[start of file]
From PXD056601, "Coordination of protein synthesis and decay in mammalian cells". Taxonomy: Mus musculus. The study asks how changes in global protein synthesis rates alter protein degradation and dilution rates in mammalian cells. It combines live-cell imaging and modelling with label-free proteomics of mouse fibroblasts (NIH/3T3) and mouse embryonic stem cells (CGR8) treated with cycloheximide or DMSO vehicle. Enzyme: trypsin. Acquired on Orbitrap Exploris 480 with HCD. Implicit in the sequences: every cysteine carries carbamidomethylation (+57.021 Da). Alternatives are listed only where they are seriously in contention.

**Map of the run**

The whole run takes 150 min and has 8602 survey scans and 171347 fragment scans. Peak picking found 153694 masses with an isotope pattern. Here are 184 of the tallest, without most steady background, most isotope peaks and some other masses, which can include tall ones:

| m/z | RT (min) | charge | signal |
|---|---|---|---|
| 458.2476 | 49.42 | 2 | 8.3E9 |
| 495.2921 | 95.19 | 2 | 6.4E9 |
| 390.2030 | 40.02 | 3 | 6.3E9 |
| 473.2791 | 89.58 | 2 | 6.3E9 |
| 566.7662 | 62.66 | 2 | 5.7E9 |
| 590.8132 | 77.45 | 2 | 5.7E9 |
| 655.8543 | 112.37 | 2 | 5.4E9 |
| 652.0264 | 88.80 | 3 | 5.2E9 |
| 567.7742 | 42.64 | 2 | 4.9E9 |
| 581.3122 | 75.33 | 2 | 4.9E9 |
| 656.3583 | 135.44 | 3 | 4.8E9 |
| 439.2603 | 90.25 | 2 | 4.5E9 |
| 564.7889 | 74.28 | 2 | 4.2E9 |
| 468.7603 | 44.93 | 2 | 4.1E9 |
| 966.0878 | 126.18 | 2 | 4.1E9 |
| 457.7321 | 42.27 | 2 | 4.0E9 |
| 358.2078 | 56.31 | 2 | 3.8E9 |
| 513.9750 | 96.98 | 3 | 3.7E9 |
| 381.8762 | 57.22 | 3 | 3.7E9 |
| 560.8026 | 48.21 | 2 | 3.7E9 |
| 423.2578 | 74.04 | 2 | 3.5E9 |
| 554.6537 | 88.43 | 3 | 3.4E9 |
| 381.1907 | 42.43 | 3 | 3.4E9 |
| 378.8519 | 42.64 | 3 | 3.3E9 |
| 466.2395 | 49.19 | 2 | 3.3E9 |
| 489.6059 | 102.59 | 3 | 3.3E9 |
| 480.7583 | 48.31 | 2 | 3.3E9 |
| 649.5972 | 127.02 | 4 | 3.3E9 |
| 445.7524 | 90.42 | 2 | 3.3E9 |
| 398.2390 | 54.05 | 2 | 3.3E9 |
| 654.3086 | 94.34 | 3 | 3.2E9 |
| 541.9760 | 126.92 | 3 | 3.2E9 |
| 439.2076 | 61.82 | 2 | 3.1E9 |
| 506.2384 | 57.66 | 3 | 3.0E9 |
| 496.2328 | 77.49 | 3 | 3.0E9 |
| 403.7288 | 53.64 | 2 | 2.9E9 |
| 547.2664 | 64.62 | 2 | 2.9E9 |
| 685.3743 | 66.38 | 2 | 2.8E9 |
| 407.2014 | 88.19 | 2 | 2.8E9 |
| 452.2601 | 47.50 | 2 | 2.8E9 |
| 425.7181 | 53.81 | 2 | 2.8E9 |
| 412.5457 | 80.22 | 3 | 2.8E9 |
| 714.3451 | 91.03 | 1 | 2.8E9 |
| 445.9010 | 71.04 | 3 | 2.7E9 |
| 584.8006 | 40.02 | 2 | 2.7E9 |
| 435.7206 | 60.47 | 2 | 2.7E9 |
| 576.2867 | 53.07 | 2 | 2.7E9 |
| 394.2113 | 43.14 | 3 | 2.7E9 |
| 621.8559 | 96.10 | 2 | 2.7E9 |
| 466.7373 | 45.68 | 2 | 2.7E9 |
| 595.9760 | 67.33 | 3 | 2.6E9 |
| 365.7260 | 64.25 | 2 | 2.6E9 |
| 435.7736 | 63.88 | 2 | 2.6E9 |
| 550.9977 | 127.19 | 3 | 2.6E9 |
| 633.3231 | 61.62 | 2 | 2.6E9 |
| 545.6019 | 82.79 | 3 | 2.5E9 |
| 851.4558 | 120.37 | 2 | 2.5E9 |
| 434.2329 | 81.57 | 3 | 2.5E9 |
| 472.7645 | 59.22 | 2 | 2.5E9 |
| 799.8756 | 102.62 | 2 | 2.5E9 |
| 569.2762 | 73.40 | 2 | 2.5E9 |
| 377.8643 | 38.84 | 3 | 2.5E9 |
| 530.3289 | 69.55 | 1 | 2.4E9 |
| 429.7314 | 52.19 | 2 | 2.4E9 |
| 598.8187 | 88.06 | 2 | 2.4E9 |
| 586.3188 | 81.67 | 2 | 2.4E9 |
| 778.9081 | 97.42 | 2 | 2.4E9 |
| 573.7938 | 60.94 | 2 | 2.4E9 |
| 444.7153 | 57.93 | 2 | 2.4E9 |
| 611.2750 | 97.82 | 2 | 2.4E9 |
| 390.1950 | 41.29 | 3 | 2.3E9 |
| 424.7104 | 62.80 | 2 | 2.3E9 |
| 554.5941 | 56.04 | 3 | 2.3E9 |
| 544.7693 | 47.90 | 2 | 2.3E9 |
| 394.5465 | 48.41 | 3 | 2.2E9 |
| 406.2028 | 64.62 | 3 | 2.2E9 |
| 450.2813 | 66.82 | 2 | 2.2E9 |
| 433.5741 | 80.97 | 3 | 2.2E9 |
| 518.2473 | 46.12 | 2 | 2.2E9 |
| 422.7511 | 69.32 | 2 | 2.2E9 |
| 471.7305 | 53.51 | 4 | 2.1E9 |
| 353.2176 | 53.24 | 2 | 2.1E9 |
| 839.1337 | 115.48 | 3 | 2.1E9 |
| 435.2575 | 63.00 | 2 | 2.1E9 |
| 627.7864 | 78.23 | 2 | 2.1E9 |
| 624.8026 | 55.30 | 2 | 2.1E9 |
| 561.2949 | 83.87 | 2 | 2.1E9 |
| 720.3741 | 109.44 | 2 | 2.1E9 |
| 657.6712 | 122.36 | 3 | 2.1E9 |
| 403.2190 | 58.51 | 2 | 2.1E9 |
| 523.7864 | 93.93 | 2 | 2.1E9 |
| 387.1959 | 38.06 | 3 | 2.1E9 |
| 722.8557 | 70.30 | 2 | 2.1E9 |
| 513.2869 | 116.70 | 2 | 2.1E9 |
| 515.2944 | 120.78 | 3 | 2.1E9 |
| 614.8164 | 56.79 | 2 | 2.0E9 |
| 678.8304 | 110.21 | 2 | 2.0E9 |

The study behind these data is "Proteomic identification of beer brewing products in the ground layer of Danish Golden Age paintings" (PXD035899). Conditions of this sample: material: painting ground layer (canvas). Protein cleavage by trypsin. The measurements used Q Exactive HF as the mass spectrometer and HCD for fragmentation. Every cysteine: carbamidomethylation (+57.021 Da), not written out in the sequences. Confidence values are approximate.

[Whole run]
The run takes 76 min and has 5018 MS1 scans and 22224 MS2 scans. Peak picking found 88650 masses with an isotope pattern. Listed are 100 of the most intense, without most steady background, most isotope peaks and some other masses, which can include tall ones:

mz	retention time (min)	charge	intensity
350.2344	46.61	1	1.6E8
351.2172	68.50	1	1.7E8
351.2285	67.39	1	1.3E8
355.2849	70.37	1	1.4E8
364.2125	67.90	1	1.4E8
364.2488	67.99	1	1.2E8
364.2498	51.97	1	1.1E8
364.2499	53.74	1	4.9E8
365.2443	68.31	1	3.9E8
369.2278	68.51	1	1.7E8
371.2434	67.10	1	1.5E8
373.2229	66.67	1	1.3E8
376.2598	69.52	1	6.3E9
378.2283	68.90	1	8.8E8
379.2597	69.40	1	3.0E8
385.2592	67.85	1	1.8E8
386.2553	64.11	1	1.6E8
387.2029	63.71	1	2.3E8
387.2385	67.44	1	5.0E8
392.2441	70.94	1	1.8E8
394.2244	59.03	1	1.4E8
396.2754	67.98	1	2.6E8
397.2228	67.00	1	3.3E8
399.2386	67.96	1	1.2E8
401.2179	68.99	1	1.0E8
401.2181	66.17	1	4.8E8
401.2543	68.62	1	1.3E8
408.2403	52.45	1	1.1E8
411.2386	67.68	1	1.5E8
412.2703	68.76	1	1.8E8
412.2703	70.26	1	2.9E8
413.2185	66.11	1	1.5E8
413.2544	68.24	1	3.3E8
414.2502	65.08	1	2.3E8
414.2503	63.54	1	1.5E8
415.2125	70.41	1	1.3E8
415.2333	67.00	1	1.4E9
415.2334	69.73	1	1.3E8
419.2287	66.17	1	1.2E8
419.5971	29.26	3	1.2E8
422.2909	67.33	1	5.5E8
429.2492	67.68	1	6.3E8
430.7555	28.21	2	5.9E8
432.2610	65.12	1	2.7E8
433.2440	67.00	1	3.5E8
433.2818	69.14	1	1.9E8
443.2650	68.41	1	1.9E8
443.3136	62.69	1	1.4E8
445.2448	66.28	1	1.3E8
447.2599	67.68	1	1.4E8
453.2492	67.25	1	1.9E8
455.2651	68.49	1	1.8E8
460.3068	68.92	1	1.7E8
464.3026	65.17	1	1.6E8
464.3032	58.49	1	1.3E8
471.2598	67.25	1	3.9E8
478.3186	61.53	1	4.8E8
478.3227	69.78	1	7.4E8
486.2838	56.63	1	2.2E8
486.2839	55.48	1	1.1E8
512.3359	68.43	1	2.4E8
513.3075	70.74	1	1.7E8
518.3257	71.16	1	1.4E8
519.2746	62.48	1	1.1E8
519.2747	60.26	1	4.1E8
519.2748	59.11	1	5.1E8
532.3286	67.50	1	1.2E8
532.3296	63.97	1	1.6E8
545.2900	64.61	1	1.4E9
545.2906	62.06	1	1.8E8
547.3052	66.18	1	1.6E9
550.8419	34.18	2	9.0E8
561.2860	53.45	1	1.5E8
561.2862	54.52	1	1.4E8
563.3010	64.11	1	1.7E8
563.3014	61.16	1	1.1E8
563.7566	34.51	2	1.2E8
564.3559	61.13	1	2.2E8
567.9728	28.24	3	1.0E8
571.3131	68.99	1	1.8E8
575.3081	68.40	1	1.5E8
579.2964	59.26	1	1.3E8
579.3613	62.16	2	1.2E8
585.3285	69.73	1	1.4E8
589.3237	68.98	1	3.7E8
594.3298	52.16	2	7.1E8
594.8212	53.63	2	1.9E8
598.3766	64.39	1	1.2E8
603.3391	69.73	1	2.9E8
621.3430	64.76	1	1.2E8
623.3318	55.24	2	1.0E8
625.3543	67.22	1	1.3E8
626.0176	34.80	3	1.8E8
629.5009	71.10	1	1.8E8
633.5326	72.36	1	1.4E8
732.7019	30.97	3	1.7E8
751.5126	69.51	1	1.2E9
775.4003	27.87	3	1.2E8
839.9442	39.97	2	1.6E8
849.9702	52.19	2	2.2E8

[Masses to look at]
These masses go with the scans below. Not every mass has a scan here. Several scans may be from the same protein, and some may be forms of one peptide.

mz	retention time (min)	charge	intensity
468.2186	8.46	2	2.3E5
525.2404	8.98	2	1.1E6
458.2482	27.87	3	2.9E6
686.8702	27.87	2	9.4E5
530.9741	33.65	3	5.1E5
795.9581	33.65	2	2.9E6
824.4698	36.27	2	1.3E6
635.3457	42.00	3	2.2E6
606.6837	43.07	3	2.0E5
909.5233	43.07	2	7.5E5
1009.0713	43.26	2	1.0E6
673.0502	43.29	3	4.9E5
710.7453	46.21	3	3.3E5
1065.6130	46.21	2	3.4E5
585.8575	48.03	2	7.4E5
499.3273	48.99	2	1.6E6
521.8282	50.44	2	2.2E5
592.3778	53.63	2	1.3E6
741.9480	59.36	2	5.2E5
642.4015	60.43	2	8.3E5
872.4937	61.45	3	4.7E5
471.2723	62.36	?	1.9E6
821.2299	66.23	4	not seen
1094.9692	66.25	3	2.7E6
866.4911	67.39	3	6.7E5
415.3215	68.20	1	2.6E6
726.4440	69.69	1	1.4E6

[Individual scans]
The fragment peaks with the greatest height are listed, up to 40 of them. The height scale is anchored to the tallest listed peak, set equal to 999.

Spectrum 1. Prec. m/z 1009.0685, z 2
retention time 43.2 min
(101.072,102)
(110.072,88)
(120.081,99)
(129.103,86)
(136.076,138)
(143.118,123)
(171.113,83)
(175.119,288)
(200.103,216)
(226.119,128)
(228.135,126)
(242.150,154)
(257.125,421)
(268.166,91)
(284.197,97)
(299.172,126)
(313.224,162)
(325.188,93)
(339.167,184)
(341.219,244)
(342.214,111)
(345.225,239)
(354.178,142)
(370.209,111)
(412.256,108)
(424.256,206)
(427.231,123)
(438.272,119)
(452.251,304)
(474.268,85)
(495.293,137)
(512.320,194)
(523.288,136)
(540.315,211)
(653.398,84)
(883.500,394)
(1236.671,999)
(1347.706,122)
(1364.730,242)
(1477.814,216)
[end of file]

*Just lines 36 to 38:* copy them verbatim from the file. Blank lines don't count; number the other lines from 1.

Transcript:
| 654.3086 | 94.34 | 3 | 3.2E9 |
| 541.9760 | 126.92 | 3 | 3.2E9 |
| 439.2076 | 61.82 | 2 | 3.1E9 |